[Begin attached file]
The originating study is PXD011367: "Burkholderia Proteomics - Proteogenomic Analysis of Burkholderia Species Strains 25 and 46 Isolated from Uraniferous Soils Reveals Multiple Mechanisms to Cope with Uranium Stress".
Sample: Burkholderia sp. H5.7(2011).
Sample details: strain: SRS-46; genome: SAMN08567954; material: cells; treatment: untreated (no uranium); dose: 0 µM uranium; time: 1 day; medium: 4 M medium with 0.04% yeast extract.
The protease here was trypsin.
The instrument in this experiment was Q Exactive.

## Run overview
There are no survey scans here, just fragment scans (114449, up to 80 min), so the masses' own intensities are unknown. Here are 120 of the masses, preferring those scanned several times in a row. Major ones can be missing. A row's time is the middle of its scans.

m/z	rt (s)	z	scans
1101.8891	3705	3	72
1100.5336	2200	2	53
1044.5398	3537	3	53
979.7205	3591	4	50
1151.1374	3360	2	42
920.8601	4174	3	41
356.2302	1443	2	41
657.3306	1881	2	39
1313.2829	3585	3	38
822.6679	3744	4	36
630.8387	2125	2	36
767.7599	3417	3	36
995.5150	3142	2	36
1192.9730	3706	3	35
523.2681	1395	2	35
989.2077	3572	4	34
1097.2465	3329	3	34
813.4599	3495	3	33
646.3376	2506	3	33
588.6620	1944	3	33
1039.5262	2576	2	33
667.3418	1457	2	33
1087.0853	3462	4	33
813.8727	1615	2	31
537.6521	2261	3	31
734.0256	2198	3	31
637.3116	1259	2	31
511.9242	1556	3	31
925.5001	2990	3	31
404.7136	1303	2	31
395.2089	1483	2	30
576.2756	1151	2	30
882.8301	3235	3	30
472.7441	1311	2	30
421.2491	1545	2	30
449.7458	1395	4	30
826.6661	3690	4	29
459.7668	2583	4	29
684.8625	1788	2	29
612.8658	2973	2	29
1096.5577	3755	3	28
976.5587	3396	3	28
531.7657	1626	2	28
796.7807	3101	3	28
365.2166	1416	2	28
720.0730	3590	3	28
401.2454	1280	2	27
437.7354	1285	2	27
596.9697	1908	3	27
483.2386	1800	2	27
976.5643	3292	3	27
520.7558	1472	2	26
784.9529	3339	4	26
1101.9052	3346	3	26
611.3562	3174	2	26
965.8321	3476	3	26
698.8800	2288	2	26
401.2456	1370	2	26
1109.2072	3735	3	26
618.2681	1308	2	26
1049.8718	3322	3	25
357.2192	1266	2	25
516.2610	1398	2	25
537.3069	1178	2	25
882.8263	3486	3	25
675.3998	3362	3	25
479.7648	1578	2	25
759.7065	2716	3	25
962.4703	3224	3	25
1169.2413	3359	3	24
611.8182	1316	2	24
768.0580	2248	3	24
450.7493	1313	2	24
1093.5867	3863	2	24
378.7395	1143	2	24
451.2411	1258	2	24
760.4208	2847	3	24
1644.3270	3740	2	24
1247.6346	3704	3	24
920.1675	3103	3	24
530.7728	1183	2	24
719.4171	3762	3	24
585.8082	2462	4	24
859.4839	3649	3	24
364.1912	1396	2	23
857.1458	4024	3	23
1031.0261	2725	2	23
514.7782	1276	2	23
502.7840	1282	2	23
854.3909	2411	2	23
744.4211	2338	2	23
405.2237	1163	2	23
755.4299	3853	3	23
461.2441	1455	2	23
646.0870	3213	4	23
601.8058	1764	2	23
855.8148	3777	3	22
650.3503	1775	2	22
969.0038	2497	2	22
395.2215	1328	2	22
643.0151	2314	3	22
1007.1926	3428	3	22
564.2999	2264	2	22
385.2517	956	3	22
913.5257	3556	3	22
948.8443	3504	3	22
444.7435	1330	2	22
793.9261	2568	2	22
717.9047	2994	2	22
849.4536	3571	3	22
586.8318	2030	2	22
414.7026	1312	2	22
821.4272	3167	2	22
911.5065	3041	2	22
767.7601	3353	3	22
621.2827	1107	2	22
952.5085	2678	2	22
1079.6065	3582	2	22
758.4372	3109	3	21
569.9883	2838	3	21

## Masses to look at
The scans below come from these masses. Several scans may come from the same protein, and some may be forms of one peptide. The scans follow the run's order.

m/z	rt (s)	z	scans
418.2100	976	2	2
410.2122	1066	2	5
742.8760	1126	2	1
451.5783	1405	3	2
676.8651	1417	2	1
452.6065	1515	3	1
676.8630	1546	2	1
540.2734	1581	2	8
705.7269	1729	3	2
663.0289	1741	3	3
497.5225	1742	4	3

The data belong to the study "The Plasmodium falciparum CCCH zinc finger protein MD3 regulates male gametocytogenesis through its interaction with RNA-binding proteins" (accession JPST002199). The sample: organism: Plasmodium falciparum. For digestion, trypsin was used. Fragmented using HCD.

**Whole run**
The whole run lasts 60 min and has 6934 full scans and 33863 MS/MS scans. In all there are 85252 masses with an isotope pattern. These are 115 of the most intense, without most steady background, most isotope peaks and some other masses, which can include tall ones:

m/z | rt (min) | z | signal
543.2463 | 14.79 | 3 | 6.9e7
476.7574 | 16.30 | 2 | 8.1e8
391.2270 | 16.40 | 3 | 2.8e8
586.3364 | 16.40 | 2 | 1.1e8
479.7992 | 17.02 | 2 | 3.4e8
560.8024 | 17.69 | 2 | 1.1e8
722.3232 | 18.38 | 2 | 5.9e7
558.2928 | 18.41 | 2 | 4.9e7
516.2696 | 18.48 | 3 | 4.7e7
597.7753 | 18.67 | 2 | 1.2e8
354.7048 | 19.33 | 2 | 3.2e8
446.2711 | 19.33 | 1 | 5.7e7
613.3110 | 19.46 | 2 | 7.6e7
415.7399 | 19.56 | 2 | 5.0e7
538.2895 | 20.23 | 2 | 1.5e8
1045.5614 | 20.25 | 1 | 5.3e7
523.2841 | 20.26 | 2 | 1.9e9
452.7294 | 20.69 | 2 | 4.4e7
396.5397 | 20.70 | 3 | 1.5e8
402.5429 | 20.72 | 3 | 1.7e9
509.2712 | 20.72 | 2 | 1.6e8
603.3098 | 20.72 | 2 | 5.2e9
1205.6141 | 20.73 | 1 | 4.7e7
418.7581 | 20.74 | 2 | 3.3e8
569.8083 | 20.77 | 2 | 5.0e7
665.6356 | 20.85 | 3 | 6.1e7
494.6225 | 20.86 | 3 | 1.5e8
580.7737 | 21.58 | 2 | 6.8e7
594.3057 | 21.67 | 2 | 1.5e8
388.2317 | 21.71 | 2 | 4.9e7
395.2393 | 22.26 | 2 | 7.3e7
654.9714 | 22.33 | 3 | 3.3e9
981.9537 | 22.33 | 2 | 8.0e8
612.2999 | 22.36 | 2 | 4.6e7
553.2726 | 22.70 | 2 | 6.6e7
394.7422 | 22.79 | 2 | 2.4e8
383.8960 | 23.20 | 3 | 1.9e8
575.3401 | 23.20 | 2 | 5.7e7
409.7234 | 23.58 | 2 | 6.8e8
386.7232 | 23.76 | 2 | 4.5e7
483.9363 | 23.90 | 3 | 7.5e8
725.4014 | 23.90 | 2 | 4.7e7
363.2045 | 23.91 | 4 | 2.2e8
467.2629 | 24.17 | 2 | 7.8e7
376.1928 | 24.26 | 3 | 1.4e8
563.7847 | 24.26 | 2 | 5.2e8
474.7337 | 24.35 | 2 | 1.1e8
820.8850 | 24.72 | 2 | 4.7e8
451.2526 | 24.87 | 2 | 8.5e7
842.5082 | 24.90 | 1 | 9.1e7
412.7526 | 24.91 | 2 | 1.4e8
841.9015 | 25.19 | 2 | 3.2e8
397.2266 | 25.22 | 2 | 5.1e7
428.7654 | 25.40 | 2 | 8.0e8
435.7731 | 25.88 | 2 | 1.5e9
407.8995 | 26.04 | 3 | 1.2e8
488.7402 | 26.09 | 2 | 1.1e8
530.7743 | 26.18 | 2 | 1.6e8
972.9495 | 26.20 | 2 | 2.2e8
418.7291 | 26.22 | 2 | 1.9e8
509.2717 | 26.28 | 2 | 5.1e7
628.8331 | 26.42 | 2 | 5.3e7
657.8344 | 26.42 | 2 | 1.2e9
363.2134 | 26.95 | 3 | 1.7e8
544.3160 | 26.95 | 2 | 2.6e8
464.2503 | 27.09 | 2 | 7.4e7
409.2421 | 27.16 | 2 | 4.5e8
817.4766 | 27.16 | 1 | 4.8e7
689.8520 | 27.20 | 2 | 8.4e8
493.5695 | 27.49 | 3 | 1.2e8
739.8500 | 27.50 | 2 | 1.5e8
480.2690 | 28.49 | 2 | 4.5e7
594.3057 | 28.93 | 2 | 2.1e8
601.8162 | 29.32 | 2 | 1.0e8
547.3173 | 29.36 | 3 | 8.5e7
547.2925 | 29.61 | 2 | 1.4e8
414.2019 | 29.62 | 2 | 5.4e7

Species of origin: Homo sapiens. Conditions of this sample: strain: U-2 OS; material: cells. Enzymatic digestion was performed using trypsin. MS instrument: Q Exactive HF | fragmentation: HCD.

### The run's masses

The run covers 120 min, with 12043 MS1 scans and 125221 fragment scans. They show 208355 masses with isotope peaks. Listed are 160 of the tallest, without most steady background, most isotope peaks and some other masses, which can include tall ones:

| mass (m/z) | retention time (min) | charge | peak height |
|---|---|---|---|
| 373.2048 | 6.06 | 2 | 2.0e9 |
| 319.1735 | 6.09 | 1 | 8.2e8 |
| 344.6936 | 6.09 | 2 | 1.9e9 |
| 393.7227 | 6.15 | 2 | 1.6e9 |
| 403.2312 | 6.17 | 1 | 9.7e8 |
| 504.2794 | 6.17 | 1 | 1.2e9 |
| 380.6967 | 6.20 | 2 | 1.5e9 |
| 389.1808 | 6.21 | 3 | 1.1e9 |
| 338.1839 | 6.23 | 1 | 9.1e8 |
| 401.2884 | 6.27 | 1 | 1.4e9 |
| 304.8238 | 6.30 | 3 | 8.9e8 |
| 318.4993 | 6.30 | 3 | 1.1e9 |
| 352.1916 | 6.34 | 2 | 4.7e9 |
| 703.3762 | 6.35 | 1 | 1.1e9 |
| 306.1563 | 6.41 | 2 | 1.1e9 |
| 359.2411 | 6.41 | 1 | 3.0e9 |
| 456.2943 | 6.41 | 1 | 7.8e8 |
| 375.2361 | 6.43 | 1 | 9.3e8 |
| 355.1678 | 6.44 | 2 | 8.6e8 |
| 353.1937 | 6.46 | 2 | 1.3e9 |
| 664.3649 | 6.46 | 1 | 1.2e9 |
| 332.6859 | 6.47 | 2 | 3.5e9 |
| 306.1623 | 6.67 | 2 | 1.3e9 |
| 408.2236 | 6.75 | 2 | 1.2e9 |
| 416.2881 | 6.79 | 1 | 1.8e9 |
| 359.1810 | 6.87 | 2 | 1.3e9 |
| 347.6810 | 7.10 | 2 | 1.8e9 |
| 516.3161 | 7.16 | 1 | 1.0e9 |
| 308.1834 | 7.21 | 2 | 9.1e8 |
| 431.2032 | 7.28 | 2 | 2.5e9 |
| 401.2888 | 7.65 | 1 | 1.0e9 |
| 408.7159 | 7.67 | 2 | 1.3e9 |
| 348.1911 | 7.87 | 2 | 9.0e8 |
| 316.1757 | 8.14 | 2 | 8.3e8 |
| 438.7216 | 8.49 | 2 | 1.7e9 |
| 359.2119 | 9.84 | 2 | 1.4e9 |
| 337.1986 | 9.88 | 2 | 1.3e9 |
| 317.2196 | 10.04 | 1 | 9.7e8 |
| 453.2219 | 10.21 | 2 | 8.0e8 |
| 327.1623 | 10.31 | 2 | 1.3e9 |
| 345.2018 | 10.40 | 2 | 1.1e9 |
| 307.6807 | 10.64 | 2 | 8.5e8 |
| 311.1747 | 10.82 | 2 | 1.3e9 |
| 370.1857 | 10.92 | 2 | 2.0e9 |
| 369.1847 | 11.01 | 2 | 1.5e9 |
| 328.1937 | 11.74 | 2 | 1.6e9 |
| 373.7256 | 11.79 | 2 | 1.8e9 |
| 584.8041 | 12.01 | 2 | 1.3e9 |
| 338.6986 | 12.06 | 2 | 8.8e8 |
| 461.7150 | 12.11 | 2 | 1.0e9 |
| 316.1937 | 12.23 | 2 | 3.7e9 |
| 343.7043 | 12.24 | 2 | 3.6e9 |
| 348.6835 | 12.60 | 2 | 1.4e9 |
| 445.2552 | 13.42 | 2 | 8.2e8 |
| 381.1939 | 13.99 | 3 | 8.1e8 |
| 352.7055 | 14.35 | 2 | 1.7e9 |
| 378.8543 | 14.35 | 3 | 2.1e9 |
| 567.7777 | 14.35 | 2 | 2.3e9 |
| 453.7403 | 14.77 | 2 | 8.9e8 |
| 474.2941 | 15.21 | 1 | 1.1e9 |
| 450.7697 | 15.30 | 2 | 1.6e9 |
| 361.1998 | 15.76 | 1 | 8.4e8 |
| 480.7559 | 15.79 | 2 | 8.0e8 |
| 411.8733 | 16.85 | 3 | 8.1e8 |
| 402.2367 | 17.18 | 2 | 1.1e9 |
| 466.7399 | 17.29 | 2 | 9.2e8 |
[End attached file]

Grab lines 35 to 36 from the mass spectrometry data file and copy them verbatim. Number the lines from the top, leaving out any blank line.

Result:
637.3116	1259	2	31
511.9242	1556	3	31